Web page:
D.C. area gears up for sloppy, wintry mix
Friday, January 22, 2010
By late January, particularly a month after a two-foot snowfall, the region turns a more jaded eye toward the threat of winter weather, as if to say, "Show us what you've got."
So it was as another winter storm wobbled toward Washington, forecast to deliver snow or sleet or ice or rain or all those forms of precipitation. With one biggie and a couple of other "weather events" under their belts this season, people seemed less panic-prone.
"The next 36 hours are marked with wintry uncertainty," said forecaster Josh Larsen on The Washington Post's Capital Weather Gang blog. "As is often the case, I-95 should be something of a dividing line between some snow/sleet accumulation and very little."
The gang forecast rain, sleet and some freezing rain during the early morning, changing to snow or a mix of rain and snow. The unpleasant weather seemed likely to wind down by the middle of the day, making the evening commute an easier go.
Road crews fueled their trucks Thursday and began spreading chemicals on roads in the District, Maryland and Virginia. Grocers doled out greater quantities of the things people think they might run short on should the weather put a real clamp on travel. Metro said buses and rail lines would be "very close" to a regular Friday schedule.
"Strange thing is, we never forget how to ride a bike or how to swim, but we tend to forget how to drive in a wintry mix," said John B. Townsend II of AAA. "During the winter season, snow, an unwelcome guest at best, has a way of becoming part of our everyday life. We get more snow and freezing rain each year than most folks tend to remember."
Virginia had 350 trucks out by noon Thursday. "We pre-treated certain areas [Wednesday]," said Joan Morris of the Virginia Department of Transportation. Among them; the Springfield interchange, the Capital Beltway at Route 1, and the Interstate 66-Route 29 interchange at Gainesville.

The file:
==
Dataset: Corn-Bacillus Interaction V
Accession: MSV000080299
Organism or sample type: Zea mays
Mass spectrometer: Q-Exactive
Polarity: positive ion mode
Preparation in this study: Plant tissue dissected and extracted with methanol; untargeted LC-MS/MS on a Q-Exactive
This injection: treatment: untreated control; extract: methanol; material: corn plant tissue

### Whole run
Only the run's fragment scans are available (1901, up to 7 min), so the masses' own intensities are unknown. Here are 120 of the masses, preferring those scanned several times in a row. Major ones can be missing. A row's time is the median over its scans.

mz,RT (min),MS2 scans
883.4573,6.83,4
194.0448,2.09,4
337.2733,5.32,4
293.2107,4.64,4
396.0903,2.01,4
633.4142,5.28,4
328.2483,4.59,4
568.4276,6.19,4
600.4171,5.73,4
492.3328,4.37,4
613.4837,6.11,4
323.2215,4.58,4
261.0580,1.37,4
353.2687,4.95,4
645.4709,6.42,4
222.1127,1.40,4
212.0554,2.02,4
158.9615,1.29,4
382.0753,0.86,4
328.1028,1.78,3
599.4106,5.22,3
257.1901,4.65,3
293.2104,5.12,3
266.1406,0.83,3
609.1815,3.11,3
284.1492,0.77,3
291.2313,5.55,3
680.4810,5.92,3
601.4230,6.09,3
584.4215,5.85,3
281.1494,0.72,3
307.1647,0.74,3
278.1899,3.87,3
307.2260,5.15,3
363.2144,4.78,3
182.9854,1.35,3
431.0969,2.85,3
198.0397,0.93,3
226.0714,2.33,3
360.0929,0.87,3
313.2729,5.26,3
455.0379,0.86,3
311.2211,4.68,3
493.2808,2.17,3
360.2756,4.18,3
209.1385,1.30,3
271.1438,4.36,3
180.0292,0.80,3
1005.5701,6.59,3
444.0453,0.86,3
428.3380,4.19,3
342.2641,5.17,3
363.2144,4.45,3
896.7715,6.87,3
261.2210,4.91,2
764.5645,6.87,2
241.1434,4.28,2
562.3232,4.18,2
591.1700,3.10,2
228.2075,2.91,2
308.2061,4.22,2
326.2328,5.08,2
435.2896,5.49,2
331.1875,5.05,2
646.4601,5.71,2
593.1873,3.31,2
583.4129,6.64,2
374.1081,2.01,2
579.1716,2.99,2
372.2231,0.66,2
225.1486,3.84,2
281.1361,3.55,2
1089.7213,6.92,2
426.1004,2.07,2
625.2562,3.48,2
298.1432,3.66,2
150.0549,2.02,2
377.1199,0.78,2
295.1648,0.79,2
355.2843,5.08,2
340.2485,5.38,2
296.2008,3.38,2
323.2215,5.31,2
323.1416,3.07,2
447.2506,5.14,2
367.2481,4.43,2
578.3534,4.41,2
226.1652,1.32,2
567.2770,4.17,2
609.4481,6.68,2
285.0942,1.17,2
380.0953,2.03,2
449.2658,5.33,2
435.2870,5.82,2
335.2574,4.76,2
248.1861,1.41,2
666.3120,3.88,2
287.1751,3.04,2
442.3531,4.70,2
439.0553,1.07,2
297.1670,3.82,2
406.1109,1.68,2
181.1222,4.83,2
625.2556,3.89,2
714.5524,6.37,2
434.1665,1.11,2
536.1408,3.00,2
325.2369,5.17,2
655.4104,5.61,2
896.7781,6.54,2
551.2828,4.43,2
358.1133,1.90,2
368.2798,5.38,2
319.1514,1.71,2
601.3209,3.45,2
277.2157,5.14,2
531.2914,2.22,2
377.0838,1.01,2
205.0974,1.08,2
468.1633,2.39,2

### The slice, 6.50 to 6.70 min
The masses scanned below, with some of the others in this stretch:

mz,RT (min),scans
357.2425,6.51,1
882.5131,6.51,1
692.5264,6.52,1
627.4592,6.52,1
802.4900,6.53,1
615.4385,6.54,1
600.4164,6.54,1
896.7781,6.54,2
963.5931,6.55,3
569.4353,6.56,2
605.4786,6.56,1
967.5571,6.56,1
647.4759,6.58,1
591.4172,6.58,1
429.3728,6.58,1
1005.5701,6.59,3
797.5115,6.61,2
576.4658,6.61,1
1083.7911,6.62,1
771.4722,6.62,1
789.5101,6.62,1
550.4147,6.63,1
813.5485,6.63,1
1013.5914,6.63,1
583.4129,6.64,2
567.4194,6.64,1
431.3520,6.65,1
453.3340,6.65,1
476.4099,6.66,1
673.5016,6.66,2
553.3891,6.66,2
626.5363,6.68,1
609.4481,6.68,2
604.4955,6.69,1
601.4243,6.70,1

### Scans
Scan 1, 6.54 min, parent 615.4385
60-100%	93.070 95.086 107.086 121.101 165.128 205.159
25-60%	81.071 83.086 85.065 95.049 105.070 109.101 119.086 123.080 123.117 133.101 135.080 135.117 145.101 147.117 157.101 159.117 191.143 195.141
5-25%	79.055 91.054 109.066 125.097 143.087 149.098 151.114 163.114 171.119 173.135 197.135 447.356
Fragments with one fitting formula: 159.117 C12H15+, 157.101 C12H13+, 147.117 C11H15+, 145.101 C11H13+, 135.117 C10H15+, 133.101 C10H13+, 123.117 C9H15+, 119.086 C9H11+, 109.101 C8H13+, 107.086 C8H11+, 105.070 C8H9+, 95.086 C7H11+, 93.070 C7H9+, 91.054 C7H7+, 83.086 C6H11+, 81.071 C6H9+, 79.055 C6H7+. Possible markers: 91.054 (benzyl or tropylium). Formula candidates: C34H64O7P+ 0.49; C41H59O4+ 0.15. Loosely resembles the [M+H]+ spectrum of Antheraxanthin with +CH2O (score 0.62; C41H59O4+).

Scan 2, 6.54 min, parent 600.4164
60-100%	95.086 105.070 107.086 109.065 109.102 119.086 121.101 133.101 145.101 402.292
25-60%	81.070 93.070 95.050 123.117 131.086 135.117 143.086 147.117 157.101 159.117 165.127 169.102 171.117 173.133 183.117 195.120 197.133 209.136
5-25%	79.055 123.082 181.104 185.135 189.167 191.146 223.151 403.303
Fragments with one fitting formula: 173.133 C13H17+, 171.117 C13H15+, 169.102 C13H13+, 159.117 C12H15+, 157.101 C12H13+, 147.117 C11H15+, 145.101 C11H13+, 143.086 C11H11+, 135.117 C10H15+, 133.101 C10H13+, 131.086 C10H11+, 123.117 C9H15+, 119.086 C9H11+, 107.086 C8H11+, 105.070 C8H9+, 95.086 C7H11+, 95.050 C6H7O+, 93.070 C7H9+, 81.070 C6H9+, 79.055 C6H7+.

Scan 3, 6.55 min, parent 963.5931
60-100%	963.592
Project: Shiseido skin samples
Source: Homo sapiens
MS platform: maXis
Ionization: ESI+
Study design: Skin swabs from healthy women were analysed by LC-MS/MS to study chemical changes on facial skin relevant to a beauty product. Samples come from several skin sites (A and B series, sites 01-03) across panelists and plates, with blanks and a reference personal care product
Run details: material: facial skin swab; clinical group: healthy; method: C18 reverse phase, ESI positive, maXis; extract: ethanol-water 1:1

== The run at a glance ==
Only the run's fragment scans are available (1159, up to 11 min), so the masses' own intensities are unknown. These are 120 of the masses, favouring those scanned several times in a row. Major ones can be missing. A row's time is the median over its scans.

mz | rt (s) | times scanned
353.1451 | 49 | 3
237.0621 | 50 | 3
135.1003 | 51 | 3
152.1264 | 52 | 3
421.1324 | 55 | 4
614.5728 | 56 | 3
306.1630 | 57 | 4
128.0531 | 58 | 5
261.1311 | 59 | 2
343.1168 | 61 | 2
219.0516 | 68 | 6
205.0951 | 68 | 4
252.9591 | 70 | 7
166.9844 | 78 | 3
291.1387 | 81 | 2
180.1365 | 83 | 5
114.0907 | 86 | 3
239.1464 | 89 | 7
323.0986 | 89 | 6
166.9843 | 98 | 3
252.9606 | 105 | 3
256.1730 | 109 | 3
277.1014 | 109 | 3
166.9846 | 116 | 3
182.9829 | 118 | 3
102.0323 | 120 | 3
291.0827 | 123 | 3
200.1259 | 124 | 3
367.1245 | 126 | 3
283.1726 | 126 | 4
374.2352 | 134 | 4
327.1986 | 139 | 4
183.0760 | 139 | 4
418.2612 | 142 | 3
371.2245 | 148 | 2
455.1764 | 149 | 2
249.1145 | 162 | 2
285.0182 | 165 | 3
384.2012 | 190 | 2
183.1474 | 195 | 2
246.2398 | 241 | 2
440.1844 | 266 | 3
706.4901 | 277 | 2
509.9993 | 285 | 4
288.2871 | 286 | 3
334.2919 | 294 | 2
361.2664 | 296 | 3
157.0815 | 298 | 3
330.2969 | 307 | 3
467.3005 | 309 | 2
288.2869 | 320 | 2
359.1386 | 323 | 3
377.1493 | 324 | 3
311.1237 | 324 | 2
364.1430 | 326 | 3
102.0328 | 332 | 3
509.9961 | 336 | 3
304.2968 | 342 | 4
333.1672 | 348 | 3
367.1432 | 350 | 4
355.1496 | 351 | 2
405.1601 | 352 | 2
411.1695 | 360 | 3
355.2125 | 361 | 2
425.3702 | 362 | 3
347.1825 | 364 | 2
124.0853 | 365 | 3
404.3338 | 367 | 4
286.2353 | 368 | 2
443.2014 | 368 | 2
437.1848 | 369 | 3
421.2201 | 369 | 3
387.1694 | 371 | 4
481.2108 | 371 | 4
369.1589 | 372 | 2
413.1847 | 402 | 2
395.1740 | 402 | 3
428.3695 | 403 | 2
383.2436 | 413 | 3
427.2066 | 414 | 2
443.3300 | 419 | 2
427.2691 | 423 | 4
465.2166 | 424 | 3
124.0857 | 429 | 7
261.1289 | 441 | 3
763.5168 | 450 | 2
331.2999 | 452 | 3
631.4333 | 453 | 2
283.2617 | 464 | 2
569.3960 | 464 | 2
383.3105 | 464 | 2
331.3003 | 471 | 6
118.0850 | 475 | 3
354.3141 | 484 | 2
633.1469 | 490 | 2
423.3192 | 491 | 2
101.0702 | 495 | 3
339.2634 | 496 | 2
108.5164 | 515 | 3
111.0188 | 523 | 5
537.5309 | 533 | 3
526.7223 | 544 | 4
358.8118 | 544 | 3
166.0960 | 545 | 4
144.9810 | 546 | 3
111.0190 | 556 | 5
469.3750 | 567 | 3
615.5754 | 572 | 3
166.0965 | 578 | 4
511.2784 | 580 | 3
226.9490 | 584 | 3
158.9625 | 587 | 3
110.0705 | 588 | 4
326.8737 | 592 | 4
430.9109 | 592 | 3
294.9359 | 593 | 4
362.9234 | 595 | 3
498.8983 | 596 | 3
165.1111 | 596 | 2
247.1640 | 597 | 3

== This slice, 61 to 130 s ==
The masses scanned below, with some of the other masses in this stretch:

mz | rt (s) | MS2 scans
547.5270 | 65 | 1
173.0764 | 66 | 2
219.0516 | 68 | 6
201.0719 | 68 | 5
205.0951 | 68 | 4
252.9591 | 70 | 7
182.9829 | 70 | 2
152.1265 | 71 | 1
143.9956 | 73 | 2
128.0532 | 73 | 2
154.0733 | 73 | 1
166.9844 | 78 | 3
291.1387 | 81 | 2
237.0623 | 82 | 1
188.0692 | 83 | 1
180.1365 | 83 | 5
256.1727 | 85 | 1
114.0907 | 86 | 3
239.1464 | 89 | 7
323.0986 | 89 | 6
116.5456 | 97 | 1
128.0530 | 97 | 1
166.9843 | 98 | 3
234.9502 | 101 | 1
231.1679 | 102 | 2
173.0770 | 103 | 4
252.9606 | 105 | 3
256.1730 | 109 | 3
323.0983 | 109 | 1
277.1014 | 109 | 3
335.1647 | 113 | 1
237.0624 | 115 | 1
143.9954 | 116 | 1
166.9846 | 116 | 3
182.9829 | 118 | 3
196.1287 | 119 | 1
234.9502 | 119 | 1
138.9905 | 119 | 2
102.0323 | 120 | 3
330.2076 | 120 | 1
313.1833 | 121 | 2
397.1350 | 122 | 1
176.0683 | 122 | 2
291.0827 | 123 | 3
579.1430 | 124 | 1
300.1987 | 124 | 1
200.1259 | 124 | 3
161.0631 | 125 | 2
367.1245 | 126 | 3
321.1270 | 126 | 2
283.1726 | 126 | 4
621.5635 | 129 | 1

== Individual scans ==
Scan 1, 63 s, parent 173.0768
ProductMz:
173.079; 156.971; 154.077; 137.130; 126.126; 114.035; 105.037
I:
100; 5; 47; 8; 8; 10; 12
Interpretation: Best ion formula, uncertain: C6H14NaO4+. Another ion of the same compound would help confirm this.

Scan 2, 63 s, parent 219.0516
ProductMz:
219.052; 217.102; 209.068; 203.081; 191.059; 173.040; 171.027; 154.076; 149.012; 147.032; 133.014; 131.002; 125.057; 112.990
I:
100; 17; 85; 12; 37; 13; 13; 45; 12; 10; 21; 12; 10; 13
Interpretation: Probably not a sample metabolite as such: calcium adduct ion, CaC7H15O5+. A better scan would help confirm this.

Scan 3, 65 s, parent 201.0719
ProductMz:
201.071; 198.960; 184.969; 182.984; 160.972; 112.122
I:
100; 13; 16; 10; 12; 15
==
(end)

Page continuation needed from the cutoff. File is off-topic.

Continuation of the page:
The District snow team would be fully deployed starting about 9 p.m. Thursday, said John Lisle, spokesman for the District Department of Transportation.
Mayor Adrian M. Fenty (D) said the city was preparing for the worst, just in case. "As we have seen over the past few weeks, these types of storms are unpredictable as to what type of precipitation we see in the city," he said.
In Maryland, the State Highway Administration planned to have crews treating area roads by 11 p.m. Thursday. They were setting out earlier in western parts of the state, where greater snow accumulations were anticipated.
Although recent experience with snow and ice might have increased driver confidence, Townsend cautioned against getting cocky on ice. "This region averages eight days of freezing rain per year, generally in January or February," he said. "Motorists should remember that driving a car on an icy surface is an extremely dangerous activity. Double or triple your following distance, and guard against SUV overconfidence. Four-wheel-drive vehicles are great for initial traction and avoiding getting stuck, but once they are moving, they have the same difficulty keeping control and stopping as other vehicles."
Airlines advised early morning passengers to check their flight status. The region's three major airports -- Dulles International, Reagan National and Baltimore-Washington International Marshall -- said they were geared up to clean runways and areas surrounding their terminals.
Metro said Metrobus and MetroAccess service "are only as reliable as road conditions allow" and alerted passengers to possible detours and delays because of changing road conditions. The transit agency said use of snow- and ice-clearing equipment between regularly scheduled passenger trains might cause longer waits between trains.
Staff writers Kafia A. Hosh and Ann Scott Tyson contributed to this report.